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What does Pride mean in 2022?

By Perry Miller
16 June 2022

By Perry Miller

What does Pride mean in 2022? Is it a party, a protest, or just an opportunity for corporations to cash in? Flicking through my social channels, it could be any of these and plenty more: there are as many opinions on Pride as there are colours in the rainbow flag.

Certainly, as it celebrates its 50th year, Pride has come a long way from its origins as a movement of social protest in the 1970s. Pride is now mainstream: in London, it’s a huge party through the streets of the West End with a seemingly endless parade of floats representing many of the UK’s best-known companies. For some, that fact alone is reason enough to question its existence: i) equality has largely been achieved; ii) the corporates are moving in; iii) it lacks creativity (i.e. it’s the same every year).

I went to my first Pride march (not parade) in the late 1980s – Section 28 was in full force; the AIDS crisis was tearing through the gay community; and the age of consent for gay men was 21. There was a lot to protest about but not many people were listening – in fact, the atmosphere was positively hostile: in 1987, almost 75% of the population agreed that same sex relations were ‘always or mostly wrong’.

Even attending Pride could be a risky business. Not so much because of the hate preachers, allocated a choice spot along the route of the march from which to hurl their threats of eternal damnation at you, or because of the occasional skinhead ready for a spot of gay-bashing. No, it was the fear that someone might see you – a work colleague perhaps – or the press might take your photo and then your family might see you in the Sunday paper. At Conservative Party Conference many years ago, the camera panned across the audience and caught me in close conversation with a fellow delegate – that resulted in a warning from my then employer, who was watching at the time, to ‘be more careful.’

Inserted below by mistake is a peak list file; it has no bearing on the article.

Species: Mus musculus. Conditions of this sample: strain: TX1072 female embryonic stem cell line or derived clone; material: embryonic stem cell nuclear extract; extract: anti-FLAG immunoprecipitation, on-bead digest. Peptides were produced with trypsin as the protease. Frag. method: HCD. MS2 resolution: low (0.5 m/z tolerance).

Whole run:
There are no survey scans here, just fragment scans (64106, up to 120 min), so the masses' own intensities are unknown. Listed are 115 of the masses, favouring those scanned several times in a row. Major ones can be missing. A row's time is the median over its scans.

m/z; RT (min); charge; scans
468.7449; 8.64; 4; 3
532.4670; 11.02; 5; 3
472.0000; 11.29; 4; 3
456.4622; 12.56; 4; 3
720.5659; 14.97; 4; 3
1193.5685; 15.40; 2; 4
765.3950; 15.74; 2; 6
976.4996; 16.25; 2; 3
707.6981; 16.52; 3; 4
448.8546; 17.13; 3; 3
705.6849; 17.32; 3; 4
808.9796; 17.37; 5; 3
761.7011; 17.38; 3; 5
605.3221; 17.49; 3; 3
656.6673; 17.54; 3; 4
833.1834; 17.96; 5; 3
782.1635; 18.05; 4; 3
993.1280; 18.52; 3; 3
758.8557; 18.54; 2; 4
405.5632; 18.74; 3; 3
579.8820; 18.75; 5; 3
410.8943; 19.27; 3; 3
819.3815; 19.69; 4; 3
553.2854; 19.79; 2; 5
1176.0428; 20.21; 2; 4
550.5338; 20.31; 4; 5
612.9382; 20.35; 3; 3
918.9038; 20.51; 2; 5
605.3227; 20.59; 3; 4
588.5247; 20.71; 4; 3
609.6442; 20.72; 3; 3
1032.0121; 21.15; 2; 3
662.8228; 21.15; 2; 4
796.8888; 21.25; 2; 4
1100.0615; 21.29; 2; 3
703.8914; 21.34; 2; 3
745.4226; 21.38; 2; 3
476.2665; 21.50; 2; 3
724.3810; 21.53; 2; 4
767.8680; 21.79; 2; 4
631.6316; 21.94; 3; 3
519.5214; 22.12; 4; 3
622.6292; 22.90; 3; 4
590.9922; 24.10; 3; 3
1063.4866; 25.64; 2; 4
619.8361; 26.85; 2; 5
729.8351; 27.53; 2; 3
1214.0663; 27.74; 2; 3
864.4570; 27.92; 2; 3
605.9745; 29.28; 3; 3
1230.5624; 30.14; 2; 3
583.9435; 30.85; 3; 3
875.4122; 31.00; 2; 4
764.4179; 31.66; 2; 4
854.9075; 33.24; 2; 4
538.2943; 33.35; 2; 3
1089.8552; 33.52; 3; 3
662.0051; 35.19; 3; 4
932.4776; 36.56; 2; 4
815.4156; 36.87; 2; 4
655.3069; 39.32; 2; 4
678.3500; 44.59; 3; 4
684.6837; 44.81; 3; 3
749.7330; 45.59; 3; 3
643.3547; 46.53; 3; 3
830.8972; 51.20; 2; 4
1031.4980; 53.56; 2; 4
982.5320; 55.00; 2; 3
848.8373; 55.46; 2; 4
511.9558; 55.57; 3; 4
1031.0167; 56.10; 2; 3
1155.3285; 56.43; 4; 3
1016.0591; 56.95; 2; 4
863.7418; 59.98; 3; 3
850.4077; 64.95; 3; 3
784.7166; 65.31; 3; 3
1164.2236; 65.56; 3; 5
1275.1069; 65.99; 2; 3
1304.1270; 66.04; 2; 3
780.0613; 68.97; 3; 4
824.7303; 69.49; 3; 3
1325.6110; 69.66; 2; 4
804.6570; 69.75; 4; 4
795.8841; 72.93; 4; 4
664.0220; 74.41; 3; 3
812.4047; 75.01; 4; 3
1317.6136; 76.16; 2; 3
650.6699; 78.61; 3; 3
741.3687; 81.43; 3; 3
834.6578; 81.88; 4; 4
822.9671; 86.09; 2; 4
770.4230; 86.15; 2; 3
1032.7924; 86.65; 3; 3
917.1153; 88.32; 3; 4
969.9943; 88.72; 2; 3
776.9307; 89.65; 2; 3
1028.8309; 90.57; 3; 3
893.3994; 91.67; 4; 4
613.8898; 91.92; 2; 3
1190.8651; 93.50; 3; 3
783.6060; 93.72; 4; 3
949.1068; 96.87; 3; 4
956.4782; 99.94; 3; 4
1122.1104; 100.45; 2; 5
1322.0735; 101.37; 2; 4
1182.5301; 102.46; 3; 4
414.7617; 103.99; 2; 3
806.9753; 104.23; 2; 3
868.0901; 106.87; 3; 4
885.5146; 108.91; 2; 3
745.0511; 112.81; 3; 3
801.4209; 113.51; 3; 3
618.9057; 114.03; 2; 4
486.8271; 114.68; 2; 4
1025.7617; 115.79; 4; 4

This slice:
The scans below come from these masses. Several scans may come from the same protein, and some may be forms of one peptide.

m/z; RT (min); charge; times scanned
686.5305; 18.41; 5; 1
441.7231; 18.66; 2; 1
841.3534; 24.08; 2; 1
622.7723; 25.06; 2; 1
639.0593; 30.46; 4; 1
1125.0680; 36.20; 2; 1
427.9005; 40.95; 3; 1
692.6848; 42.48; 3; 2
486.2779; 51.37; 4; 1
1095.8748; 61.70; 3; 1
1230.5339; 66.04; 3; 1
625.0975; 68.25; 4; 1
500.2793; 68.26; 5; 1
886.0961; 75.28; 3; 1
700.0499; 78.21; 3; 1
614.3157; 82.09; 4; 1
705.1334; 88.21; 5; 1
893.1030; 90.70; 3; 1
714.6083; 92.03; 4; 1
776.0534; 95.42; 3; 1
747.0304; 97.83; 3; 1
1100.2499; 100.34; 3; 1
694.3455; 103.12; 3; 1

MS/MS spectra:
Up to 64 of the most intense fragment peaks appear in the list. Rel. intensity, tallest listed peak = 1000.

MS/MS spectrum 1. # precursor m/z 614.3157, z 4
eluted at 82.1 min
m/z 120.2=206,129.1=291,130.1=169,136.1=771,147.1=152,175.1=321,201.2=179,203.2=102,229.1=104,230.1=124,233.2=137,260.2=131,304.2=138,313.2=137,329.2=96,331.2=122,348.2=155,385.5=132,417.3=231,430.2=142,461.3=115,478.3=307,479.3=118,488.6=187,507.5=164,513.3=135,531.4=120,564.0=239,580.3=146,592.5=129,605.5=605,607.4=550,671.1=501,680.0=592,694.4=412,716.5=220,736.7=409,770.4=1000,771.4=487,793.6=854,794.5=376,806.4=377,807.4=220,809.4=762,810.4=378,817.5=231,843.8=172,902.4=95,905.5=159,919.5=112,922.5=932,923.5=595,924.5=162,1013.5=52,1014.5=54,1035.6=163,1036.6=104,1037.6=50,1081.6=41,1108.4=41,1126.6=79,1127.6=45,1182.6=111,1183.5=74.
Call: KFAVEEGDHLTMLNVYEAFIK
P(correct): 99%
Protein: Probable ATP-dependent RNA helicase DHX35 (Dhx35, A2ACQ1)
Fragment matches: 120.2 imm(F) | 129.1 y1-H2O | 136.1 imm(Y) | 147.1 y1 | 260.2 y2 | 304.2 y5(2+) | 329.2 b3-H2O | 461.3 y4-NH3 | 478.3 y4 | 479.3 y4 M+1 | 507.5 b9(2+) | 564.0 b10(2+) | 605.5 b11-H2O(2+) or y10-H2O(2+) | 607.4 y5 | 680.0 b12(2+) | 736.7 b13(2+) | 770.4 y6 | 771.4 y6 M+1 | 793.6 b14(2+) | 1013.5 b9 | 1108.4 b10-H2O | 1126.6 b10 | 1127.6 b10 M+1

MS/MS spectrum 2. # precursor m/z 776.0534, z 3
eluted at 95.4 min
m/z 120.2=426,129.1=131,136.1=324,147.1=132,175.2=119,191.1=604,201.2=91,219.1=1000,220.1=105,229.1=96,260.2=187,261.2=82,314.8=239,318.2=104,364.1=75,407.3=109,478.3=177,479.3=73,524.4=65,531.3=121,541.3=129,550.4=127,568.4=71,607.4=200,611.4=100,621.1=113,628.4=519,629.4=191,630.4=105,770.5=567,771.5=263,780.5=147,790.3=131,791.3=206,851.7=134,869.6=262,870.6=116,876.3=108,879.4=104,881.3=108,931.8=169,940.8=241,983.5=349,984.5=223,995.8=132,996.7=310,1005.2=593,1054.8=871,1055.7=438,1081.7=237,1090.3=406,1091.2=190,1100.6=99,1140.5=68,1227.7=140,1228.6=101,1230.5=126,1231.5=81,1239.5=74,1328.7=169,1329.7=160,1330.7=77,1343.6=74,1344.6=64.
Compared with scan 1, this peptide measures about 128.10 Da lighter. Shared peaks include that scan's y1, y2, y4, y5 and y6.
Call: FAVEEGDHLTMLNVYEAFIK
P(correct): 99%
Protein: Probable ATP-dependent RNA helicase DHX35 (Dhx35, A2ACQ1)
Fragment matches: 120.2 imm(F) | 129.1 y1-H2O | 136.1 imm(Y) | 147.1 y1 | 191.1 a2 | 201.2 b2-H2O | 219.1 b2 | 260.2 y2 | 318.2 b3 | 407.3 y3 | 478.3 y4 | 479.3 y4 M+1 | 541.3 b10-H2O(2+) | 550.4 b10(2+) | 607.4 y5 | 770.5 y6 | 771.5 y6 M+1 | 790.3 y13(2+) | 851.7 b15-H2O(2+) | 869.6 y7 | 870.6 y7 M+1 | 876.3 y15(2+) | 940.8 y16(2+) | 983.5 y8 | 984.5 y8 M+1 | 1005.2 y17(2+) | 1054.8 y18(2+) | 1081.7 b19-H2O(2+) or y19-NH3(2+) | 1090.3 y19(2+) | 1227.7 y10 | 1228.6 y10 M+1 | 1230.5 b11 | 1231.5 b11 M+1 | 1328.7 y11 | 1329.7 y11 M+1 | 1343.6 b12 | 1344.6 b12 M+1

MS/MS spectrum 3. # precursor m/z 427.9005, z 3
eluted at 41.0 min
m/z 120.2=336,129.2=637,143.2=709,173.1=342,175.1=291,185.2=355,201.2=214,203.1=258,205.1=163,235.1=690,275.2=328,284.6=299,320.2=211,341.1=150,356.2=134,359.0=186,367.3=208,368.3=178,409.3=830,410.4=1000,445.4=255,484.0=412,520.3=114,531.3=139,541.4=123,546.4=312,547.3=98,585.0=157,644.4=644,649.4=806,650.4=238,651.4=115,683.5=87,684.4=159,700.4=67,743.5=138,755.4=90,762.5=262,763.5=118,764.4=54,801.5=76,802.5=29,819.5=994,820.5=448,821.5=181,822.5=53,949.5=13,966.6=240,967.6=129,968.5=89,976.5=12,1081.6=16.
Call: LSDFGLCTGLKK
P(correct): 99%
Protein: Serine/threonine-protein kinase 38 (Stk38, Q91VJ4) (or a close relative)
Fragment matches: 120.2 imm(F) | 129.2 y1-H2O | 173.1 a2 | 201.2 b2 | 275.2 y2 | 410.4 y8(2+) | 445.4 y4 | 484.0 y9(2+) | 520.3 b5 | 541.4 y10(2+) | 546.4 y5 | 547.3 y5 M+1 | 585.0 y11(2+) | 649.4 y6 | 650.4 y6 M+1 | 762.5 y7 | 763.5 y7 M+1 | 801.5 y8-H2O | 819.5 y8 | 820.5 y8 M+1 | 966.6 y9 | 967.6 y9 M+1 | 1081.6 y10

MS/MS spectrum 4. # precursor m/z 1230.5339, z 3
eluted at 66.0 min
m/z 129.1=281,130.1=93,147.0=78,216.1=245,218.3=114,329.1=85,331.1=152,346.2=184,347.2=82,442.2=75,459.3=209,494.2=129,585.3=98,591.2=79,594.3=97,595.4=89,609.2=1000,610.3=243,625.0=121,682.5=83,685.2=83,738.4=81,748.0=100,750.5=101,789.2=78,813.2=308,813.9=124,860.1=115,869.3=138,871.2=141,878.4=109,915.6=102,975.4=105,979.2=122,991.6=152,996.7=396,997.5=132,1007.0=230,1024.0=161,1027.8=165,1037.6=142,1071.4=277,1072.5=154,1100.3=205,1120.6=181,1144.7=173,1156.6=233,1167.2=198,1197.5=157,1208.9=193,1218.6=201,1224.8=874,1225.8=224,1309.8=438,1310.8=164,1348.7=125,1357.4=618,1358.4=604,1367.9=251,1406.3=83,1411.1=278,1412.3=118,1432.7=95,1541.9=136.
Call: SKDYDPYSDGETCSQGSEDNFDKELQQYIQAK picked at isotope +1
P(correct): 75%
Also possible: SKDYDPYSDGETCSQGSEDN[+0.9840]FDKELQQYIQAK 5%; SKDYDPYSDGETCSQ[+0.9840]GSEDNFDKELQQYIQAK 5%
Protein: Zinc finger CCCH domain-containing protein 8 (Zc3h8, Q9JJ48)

Companies didn’t get involved with Pride in those days. No Pride month. No discrete rainbow flags. Very few LGBTQ+ workplace networks existed. So for me, bit by bit as my confidence grew, the annual Pride march became an opportunity to stand tall, in solidarity with thousands of others on the day, and to demand change. Year on year, the march grew, and the shouts became louder until the momentum for change and progress became impossible to resist.

Changes in legislation brought with them a change in attitude: the ‘always or mostly wrong’ statistic quoted above had fallen to just 17% by 2017 (although that is still almost 1 in 5 people). Businesses could see the value of the ‘pink pound’ and fell over themselves in a rush to paint themselves LGBT friendly. I get the irritation of those who accuse companies of ‘pink washing’ for June (I too have watched as the social media handles of many organisations I follow adopted the rainbow flag on 1st June and will dispense with it on 30th) but I don’t share it: for me, Pride has always been about visibility and about seeking to normalise behaviours that others have found challenging to accept. If the rainbow flag on my Sainsbury’s shopping app gives comfort to one person or reminds a parent that their LGBTQ+ child’s rights are mainstream rights, then I’m behind it.

And that’s why I still believe that Pride has a purpose, even if it is a massive street party. It’s less about protest and more about visibility. As that huge parade winds its way down Regent Street in a couple of weeks’ time, and as the belting music gets the hips of the Saturday shoppers (and their kids) moving, we are all celebrating and normalising what was, until only very recently, considered abnormal in our society. 

Visibility is the absolute key. Never let it go or that parade will once again become a march.